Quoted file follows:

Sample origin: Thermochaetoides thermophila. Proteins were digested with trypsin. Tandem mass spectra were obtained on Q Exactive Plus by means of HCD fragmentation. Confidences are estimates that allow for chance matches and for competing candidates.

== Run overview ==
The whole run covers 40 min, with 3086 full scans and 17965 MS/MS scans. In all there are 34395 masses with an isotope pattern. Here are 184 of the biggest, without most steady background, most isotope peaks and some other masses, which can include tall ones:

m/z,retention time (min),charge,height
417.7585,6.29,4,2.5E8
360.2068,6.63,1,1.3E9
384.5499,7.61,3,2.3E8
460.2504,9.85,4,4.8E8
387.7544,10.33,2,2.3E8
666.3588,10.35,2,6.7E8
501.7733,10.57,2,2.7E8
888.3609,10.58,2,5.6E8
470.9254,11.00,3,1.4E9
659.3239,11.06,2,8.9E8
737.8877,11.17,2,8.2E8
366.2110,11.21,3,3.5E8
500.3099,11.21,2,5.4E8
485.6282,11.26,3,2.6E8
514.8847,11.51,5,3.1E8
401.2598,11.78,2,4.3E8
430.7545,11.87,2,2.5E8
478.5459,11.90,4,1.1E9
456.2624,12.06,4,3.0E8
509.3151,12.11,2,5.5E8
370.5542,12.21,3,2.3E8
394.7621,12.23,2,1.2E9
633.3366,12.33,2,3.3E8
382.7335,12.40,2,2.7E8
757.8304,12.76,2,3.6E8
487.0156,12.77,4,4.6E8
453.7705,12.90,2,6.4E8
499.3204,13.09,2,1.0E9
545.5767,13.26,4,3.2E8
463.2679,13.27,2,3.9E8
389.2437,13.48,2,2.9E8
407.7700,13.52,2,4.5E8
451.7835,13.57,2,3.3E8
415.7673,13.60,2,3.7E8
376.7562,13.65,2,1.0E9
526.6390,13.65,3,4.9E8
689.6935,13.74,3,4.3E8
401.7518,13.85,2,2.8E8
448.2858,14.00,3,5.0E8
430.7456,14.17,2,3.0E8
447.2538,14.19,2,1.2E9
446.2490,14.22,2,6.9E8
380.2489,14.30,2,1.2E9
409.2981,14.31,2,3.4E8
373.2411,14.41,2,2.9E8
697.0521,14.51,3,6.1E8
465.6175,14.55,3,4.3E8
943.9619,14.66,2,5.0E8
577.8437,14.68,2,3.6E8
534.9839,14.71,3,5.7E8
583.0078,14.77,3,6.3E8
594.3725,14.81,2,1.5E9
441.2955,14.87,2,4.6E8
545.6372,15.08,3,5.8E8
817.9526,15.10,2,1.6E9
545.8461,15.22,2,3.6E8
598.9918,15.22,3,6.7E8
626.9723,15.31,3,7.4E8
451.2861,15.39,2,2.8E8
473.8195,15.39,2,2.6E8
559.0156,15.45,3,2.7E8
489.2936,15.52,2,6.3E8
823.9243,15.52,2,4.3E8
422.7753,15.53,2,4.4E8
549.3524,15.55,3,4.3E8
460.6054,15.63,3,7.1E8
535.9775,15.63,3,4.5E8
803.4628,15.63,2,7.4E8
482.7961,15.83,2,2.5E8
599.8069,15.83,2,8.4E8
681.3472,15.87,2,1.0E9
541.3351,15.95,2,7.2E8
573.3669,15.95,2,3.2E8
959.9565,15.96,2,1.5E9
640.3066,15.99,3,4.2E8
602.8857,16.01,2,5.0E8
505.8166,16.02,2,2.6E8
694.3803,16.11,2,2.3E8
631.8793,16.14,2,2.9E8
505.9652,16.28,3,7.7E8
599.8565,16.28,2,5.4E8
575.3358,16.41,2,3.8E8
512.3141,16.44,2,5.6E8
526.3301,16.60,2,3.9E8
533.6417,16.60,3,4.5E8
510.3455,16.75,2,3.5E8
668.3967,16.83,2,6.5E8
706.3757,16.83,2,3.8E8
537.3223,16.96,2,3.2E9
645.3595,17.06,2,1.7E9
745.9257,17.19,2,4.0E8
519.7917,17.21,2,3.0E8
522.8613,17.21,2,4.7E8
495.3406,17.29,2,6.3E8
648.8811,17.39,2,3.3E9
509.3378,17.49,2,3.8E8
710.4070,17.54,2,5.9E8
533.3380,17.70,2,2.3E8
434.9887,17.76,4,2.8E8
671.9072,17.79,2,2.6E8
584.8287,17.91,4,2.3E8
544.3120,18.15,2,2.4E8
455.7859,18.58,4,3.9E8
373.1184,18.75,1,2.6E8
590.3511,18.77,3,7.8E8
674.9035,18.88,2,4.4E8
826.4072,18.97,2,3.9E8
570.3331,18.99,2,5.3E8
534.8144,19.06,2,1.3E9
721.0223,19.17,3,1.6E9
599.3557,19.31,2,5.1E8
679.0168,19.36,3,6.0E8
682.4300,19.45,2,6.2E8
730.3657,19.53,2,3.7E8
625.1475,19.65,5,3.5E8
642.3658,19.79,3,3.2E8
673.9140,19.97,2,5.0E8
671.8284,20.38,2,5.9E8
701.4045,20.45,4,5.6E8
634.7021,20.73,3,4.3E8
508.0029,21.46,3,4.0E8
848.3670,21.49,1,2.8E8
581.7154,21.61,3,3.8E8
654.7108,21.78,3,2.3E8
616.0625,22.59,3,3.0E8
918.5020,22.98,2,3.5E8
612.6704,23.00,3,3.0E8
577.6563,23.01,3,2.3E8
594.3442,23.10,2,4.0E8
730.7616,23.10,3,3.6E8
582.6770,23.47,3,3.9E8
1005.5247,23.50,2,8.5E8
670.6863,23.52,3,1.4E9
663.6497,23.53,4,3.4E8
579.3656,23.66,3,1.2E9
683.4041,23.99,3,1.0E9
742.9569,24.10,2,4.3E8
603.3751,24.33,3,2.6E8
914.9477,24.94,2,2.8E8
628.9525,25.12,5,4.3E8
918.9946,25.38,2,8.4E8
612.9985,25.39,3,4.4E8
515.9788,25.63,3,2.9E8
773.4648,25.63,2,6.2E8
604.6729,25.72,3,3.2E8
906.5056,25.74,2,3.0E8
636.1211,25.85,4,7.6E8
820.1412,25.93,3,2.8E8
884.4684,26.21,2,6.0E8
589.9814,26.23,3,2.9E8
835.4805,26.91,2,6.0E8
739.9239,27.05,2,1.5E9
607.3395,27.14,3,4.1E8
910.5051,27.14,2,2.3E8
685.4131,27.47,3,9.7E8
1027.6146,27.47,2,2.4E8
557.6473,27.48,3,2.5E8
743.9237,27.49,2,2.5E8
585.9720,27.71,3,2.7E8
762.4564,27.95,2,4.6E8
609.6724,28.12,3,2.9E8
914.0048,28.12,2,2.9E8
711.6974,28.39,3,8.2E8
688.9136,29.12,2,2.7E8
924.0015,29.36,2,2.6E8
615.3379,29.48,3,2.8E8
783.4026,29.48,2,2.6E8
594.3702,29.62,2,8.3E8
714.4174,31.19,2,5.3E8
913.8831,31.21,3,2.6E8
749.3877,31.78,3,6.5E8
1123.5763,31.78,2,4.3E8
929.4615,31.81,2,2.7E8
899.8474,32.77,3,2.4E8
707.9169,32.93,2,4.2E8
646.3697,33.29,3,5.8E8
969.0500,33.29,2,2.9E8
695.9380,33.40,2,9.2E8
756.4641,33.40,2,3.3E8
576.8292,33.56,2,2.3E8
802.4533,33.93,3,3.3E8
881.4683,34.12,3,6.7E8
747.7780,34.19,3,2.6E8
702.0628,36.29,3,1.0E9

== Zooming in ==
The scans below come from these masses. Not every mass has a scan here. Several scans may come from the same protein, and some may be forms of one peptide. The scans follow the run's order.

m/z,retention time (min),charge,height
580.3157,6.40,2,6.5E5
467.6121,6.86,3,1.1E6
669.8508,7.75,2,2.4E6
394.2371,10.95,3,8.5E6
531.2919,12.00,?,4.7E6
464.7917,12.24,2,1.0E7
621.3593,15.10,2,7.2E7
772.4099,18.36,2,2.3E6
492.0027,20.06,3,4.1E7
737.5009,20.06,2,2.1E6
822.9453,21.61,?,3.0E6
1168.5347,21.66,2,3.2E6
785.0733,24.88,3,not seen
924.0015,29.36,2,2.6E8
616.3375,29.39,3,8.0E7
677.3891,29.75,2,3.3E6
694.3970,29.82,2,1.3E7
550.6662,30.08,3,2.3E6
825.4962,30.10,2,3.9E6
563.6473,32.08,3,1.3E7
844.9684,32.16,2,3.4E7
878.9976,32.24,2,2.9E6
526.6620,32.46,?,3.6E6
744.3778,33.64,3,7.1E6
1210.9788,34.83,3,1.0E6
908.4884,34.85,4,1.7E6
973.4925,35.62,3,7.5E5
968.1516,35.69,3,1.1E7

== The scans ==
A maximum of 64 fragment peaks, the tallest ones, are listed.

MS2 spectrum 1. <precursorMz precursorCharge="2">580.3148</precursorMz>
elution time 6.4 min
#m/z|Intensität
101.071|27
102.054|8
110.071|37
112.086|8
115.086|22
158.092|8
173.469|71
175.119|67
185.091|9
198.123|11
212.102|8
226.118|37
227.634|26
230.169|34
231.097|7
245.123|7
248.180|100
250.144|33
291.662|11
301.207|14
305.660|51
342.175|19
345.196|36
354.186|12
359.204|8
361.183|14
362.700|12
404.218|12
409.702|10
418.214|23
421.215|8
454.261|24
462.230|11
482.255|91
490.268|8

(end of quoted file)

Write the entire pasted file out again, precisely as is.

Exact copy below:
Sample origin: Thermochaetoides thermophila. Proteins were digested with trypsin. Tandem mass spectra were obtained on Q Exactive Plus by means of HCD fragmentation. Confidences are estimates that allow for chance matches and for competing candidates.

== Run overview ==
The whole run covers 40 min, with 3086 full scans and 17965 MS/MS scans. In all there are 34395 masses with an isotope pattern. Here are 184 of the biggest, without most steady background, most isotope peaks and some other masses, which can include tall ones:

m/z,retention time (min),charge,height
417.7585,6.29,4,2.5E8
360.2068,6.63,1,1.3E9
384.5499,7.61,3,2.3E8
460.2504,9.85,4,4.8E8
387.7544,10.33,2,2.3E8
666.3588,10.35,2,6.7E8
501.7733,10.57,2,2.7E8
888.3609,10.58,2,5.6E8
470.9254,11.00,3,1.4E9
659.3239,11.06,2,8.9E8
737.8877,11.17,2,8.2E8
366.2110,11.21,3,3.5E8
500.3099,11.21,2,5.4E8
485.6282,11.26,3,2.6E8
514.8847,11.51,5,3.1E8
401.2598,11.78,2,4.3E8
430.7545,11.87,2,2.5E8
478.5459,11.90,4,1.1E9
456.2624,12.06,4,3.0E8
509.3151,12.11,2,5.5E8
370.5542,12.21,3,2.3E8
394.7621,12.23,2,1.2E9
633.3366,12.33,2,3.3E8
382.7335,12.40,2,2.7E8
757.8304,12.76,2,3.6E8
487.0156,12.77,4,4.6E8
453.7705,12.90,2,6.4E8
499.3204,13.09,2,1.0E9
545.5767,13.26,4,3.2E8
463.2679,13.27,2,3.9E8
389.2437,13.48,2,2.9E8
407.7700,13.52,2,4.5E8
451.7835,13.57,2,3.3E8
415.7673,13.60,2,3.7E8
376.7562,13.65,2,1.0E9
526.6390,13.65,3,4.9E8
689.6935,13.74,3,4.3E8
401.7518,13.85,2,2.8E8
448.2858,14.00,3,5.0E8
430.7456,14.17,2,3.0E8
447.2538,14.19,2,1.2E9
446.2490,14.22,2,6.9E8
380.2489,14.30,2,1.2E9
409.2981,14.31,2,3.4E8
373.2411,14.41,2,2.9E8
697.0521,14.51,3,6.1E8
465.6175,14.55,3,4.3E8
943.9619,14.66,2,5.0E8
577.8437,14.68,2,3.6E8
534.9839,14.71,3,5.7E8
583.0078,14.77,3,6.3E8
594.3725,14.81,2,1.5E9
441.2955,14.87,2,4.6E8
545.6372,15.08,3,5.8E8
817.9526,15.10,2,1.6E9
545.8461,15.22,2,3.6E8
598.9918,15.22,3,6.7E8
626.9723,15.31,3,7.4E8
451.2861,15.39,2,2.8E8
473.8195,15.39,2,2.6E8
559.0156,15.45,3,2.7E8
489.2936,15.52,2,6.3E8
823.9243,15.52,2,4.3E8
422.7753,15.53,2,4.4E8
549.3524,15.55,3,4.3E8
460.6054,15.63,3,7.1E8
535.9775,15.63,3,4.5E8
803.4628,15.63,2,7.4E8
482.7961,15.83,2,2.5E8
599.8069,15.83,2,8.4E8
681.3472,15.87,2,1.0E9
541.3351,15.95,2,7.2E8
573.3669,15.95,2,3.2E8
959.9565,15.96,2,1.5E9
640.3066,15.99,3,4.2E8
602.8857,16.01,2,5.0E8
505.8166,16.02,2,2.6E8
694.3803,16.11,2,2.3E8
631.8793,16.14,2,2.9E8
505.9652,16.28,3,7.7E8
599.8565,16.28,2,5.4E8
575.3358,16.41,2,3.8E8
512.3141,16.44,2,5.6E8
526.3301,16.60,2,3.9E8
533.6417,16.60,3,4.5E8
510.3455,16.75,2,3.5E8
668.3967,16.83,2,6.5E8
706.3757,16.83,2,3.8E8
537.3223,16.96,2,3.2E9
645.3595,17.06,2,1.7E9
745.9257,17.19,2,4.0E8
519.7917,17.21,2,3.0E8
522.8613,17.21,2,4.7E8
495.3406,17.29,2,6.3E8
648.8811,17.39,2,3.3E9
509.3378,17.49,2,3.8E8
710.4070,17.54,2,5.9E8
533.3380,17.70,2,2.3E8
434.9887,17.76,4,2.8E8
671.9072,17.79,2,2.6E8
584.8287,17.91,4,2.3E8
544.3120,18.15,2,2.4E8
455.7859,18.58,4,3.9E8
373.1184,18.75,1,2.6E8
590.3511,18.77,3,7.8E8
674.9035,18.88,2,4.4E8
826.4072,18.97,2,3.9E8
570.3331,18.99,2,5.3E8
534.8144,19.06,2,1.3E9
721.0223,19.17,3,1.6E9
599.3557,19.31,2,5.1E8
679.0168,19.36,3,6.0E8
682.4300,19.45,2,6.2E8
730.3657,19.53,2,3.7E8
625.1475,19.65,5,3.5E8
642.3658,19.79,3,3.2E8
673.9140,19.97,2,5.0E8
671.8284,20.38,2,5.9E8
701.4045,20.45,4,5.6E8
634.7021,20.73,3,4.3E8
508.0029,21.46,3,4.0E8
848.3670,21.49,1,2.8E8
581.7154,21.61,3,3.8E8
654.7108,21.78,3,2.3E8
616.0625,22.59,3,3.0E8
918.5020,22.98,2,3.5E8
612.6704,23.00,3,3.0E8
577.6563,23.01,3,2.3E8
594.3442,23.10,2,4.0E8
730.7616,23.10,3,3.6E8
582.6770,23.47,3,3.9E8
1005.5247,23.50,2,8.5E8
670.6863,23.52,3,1.4E9
663.6497,23.53,4,3.4E8
579.3656,23.66,3,1.2E9
683.4041,23.99,3,1.0E9
742.9569,24.10,2,4.3E8
603.3751,24.33,3,2.6E8
914.9477,24.94,2,2.8E8
628.9525,25.12,5,4.3E8
918.9946,25.38,2,8.4E8
612.9985,25.39,3,4.4E8
515.9788,25.63,3,2.9E8
773.4648,25.63,2,6.2E8
604.6729,25.72,3,3.2E8
906.5056,25.74,2,3.0E8
636.1211,25.85,4,7.6E8
820.1412,25.93,3,2.8E8
884.4684,26.21,2,6.0E8
589.9814,26.23,3,2.9E8
835.4805,26.91,2,6.0E8
739.9239,27.05,2,1.5E9
607.3395,27.14,3,4.1E8
910.5051,27.14,2,2.3E8
685.4131,27.47,3,9.7E8
1027.6146,27.47,2,2.4E8
557.6473,27.48,3,2.5E8
743.9237,27.49,2,2.5E8
585.9720,27.71,3,2.7E8
762.4564,27.95,2,4.6E8
609.6724,28.12,3,2.9E8
914.0048,28.12,2,2.9E8
711.6974,28.39,3,8.2E8
688.9136,29.12,2,2.7E8
924.0015,29.36,2,2.6E8
615.3379,29.48,3,2.8E8
783.4026,29.48,2,2.6E8
594.3702,29.62,2,8.3E8
714.4174,31.19,2,5.3E8
913.8831,31.21,3,2.6E8
749.3877,31.78,3,6.5E8
1123.5763,31.78,2,4.3E8
929.4615,31.81,2,2.7E8
899.8474,32.77,3,2.4E8
707.9169,32.93,2,4.2E8
646.3697,33.29,3,5.8E8
969.0500,33.29,2,2.9E8
695.9380,33.40,2,9.2E8
756.4641,33.40,2,3.3E8
576.8292,33.56,2,2.3E8
802.4533,33.93,3,3.3E8
881.4683,34.12,3,6.7E8
747.7780,34.19,3,2.6E8
702.0628,36.29,3,1.0E9

== Zooming in ==
The scans below come from these masses. Not every mass has a scan here. Several scans may come from the same protein, and some may be forms of one peptide. The scans follow the run's order.

m/z,retention time (min),charge,height
580.3157,6.40,2,6.5E5
467.6121,6.86,3,1.1E6
669.8508,7.75,2,2.4E6
394.2371,10.95,3,8.5E6
531.2919,12.00,?,4.7E6
464.7917,12.24,2,1.0E7
621.3593,15.10,2,7.2E7
772.4099,18.36,2,2.3E6
492.0027,20.06,3,4.1E7
737.5009,20.06,2,2.1E6
822.9453,21.61,?,3.0E6
1168.5347,21.66,2,3.2E6
785.0733,24.88,3,not seen
924.0015,29.36,2,2.6E8
616.3375,29.39,3,8.0E7
677.3891,29.75,2,3.3E6
694.3970,29.82,2,1.3E7
550.6662,30.08,3,2.3E6
825.4962,30.10,2,3.9E6
563.6473,32.08,3,1.3E7
844.9684,32.16,2,3.4E7
878.9976,32.24,2,2.9E6
526.6620,32.46,?,3.6E6
744.3778,33.64,3,7.1E6
1210.9788,34.83,3,1.0E6
908.4884,34.85,4,1.7E6
973.4925,35.62,3,7.5E5
968.1516,35.69,3,1.1E7

== The scans ==
A maximum of 64 fragment peaks, the tallest ones, are listed.

MS2 spectrum 1. <precursorMz precursorCharge="2">580.3148</precursorMz>
elution time 6.4 min
#m/z|Intensität
101.071|27
102.054|8
110.071|37
112.086|8
115.086|22
158.092|8
173.469|71
175.119|67
185.091|9
198.123|11
212.102|8
226.118|37
227.634|26
230.169|34
231.097|7
245.123|7
248.180|100
250.144|33
291.662|11
301.207|14
305.660|51
342.175|19
345.196|36
354.186|12
359.204|8
361.183|14
362.700|12
404.218|12
409.702|10
418.214|23
421.215|8
454.261|24
462.230|11
482.255|91
490.268|8